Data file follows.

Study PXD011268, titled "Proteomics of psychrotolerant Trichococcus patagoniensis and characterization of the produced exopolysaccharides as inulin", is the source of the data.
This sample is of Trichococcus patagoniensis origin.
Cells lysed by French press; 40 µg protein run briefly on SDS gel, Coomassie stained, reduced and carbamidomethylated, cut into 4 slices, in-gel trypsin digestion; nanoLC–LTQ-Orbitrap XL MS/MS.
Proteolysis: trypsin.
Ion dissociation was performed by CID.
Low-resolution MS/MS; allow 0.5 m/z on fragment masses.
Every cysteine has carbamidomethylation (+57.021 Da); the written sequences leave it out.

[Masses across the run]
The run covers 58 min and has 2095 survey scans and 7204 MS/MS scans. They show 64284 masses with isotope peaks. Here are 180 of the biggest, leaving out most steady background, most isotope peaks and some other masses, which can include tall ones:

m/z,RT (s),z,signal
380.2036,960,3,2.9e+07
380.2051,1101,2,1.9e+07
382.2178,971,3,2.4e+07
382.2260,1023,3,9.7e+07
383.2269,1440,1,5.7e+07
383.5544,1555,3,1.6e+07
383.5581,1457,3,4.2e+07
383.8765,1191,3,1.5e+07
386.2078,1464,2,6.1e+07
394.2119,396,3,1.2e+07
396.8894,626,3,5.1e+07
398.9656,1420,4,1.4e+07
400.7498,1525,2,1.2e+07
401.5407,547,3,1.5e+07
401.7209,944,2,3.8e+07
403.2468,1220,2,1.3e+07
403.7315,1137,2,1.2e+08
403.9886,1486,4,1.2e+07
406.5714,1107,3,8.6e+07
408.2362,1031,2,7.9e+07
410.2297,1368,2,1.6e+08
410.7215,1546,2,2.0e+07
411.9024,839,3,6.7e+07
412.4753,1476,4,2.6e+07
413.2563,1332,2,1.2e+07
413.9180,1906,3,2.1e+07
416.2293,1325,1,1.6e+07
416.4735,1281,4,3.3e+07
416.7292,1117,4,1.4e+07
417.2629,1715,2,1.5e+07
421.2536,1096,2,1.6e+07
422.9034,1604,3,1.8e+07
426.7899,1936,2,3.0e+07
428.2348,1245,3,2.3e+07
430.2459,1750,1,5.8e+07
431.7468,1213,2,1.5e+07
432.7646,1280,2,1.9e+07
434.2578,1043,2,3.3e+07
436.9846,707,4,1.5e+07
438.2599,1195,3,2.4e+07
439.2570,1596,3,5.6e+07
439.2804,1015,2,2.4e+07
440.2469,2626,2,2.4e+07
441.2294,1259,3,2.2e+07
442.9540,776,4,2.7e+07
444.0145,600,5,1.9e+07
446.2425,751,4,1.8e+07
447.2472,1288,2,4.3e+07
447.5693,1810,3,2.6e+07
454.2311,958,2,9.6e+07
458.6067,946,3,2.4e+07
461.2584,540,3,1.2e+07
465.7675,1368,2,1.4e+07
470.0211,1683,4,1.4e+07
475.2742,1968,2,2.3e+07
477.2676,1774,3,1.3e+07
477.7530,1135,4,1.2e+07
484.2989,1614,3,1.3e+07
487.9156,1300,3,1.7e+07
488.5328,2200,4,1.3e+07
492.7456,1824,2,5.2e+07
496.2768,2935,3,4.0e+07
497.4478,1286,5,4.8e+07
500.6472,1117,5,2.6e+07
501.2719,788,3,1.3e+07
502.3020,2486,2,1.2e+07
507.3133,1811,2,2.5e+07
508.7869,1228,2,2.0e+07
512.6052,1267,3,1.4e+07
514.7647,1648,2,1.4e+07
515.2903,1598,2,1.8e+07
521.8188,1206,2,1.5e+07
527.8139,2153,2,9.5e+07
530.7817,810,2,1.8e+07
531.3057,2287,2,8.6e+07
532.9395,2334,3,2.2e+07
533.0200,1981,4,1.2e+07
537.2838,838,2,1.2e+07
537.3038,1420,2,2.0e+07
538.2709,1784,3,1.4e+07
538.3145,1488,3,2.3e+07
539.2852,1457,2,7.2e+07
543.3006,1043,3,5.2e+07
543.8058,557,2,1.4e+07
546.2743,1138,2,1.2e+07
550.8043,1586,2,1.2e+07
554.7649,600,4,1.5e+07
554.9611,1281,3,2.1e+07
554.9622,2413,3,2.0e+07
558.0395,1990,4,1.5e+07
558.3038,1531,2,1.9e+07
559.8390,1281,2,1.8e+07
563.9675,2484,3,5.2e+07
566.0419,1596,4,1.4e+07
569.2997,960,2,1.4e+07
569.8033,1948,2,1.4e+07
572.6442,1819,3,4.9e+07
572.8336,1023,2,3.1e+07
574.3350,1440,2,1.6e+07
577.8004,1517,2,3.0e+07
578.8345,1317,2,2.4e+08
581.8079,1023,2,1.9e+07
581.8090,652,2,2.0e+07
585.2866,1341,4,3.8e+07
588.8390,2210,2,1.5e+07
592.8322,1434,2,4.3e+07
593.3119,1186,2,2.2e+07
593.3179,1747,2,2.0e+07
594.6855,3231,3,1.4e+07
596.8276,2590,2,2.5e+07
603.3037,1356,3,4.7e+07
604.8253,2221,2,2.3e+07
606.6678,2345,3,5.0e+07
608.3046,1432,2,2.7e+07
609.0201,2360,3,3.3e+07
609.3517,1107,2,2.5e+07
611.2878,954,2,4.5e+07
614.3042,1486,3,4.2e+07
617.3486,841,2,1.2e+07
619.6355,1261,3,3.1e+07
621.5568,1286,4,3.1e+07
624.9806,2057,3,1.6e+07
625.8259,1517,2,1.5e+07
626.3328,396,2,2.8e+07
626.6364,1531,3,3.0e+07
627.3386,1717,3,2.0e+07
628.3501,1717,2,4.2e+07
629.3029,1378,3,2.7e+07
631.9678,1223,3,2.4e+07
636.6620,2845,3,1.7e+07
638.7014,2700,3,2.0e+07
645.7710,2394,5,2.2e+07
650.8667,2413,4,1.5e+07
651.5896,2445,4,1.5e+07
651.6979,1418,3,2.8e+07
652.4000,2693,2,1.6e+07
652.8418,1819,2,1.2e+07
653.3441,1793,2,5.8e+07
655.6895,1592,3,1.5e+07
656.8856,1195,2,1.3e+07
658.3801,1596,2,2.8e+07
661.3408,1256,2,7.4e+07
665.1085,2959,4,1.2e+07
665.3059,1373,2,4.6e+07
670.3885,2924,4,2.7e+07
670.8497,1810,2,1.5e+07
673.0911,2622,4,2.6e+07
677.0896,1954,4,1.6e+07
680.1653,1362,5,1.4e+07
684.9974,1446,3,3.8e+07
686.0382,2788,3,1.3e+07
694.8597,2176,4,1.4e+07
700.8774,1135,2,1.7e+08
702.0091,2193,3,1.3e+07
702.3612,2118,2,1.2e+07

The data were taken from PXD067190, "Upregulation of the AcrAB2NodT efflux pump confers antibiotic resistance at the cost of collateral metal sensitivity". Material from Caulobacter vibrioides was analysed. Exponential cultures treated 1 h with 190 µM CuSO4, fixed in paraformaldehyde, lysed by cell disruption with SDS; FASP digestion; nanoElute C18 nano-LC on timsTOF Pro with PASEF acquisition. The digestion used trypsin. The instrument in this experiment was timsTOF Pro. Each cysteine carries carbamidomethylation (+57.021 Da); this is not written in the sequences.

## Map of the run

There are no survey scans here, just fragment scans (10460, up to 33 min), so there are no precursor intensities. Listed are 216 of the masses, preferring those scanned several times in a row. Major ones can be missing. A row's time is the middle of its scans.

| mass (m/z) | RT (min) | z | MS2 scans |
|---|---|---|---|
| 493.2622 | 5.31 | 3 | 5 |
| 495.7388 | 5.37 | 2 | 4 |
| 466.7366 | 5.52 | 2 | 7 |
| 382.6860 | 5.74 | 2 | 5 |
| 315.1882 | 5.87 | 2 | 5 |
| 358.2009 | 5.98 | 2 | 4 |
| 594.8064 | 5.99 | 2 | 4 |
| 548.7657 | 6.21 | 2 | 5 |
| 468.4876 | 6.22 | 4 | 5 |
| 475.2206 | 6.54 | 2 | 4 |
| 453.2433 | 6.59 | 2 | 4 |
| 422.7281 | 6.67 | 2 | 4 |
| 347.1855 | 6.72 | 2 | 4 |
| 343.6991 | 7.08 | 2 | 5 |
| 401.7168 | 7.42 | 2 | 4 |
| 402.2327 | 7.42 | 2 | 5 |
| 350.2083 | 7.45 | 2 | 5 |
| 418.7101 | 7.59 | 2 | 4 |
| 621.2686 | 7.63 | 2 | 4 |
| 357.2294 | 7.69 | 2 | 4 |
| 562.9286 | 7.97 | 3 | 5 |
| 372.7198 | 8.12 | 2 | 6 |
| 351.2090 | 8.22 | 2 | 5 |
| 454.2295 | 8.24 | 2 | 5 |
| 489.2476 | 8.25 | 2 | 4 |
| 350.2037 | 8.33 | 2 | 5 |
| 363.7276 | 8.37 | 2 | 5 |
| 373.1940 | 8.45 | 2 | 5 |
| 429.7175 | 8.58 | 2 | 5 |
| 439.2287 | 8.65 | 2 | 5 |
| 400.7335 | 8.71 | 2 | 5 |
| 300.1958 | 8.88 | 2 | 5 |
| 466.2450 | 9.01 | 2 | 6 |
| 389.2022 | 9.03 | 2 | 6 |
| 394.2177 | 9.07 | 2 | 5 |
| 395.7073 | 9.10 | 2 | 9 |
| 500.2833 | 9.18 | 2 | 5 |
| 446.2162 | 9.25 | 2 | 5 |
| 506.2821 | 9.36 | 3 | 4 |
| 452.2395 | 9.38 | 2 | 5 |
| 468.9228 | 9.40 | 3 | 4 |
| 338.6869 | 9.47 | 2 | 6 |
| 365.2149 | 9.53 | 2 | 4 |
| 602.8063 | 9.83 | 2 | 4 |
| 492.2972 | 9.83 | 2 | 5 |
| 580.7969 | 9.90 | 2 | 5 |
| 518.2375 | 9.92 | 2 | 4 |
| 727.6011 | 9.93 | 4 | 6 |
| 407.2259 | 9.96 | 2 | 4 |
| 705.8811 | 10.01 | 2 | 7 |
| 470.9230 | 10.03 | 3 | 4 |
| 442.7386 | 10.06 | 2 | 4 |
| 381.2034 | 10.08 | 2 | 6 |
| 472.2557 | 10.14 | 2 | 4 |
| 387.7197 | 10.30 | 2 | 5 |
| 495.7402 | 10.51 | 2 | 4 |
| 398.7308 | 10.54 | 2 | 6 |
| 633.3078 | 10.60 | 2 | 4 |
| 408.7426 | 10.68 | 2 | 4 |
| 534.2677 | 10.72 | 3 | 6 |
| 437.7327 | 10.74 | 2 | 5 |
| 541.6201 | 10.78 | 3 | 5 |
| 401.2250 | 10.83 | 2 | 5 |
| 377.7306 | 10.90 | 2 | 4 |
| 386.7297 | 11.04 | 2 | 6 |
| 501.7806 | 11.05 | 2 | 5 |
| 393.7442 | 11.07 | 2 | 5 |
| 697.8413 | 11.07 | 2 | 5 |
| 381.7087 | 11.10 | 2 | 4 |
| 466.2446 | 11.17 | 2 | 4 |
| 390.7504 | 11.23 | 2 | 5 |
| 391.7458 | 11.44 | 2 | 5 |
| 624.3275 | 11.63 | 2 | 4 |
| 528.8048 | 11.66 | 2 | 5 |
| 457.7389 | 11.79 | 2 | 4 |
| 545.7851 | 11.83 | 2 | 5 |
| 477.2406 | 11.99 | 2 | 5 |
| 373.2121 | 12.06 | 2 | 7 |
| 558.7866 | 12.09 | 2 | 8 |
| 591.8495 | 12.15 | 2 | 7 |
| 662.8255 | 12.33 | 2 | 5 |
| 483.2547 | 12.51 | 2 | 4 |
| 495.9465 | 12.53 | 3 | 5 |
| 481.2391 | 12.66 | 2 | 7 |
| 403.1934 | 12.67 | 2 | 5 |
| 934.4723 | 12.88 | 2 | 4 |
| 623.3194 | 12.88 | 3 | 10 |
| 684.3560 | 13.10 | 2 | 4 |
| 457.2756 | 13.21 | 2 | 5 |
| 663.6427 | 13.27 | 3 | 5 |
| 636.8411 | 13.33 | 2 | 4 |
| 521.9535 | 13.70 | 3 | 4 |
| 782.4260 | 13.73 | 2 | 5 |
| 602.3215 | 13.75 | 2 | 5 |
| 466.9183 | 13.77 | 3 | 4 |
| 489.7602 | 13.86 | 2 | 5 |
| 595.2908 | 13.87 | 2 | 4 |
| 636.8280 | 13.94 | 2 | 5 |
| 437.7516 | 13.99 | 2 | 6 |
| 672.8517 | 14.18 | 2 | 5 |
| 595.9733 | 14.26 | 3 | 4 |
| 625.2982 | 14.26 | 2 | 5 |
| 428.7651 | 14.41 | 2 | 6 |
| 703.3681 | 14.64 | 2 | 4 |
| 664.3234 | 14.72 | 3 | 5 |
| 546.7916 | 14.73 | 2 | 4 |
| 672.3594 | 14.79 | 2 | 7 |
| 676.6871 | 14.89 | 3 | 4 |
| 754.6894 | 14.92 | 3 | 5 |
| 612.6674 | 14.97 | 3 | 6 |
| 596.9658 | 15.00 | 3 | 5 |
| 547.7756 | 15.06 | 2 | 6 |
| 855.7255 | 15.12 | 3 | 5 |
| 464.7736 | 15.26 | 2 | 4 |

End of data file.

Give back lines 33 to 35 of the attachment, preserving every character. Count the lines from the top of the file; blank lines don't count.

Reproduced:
411.9024,839,3,6.7e+07
412.4753,1476,4,2.6e+07
413.2563,1332,2,1.2e+07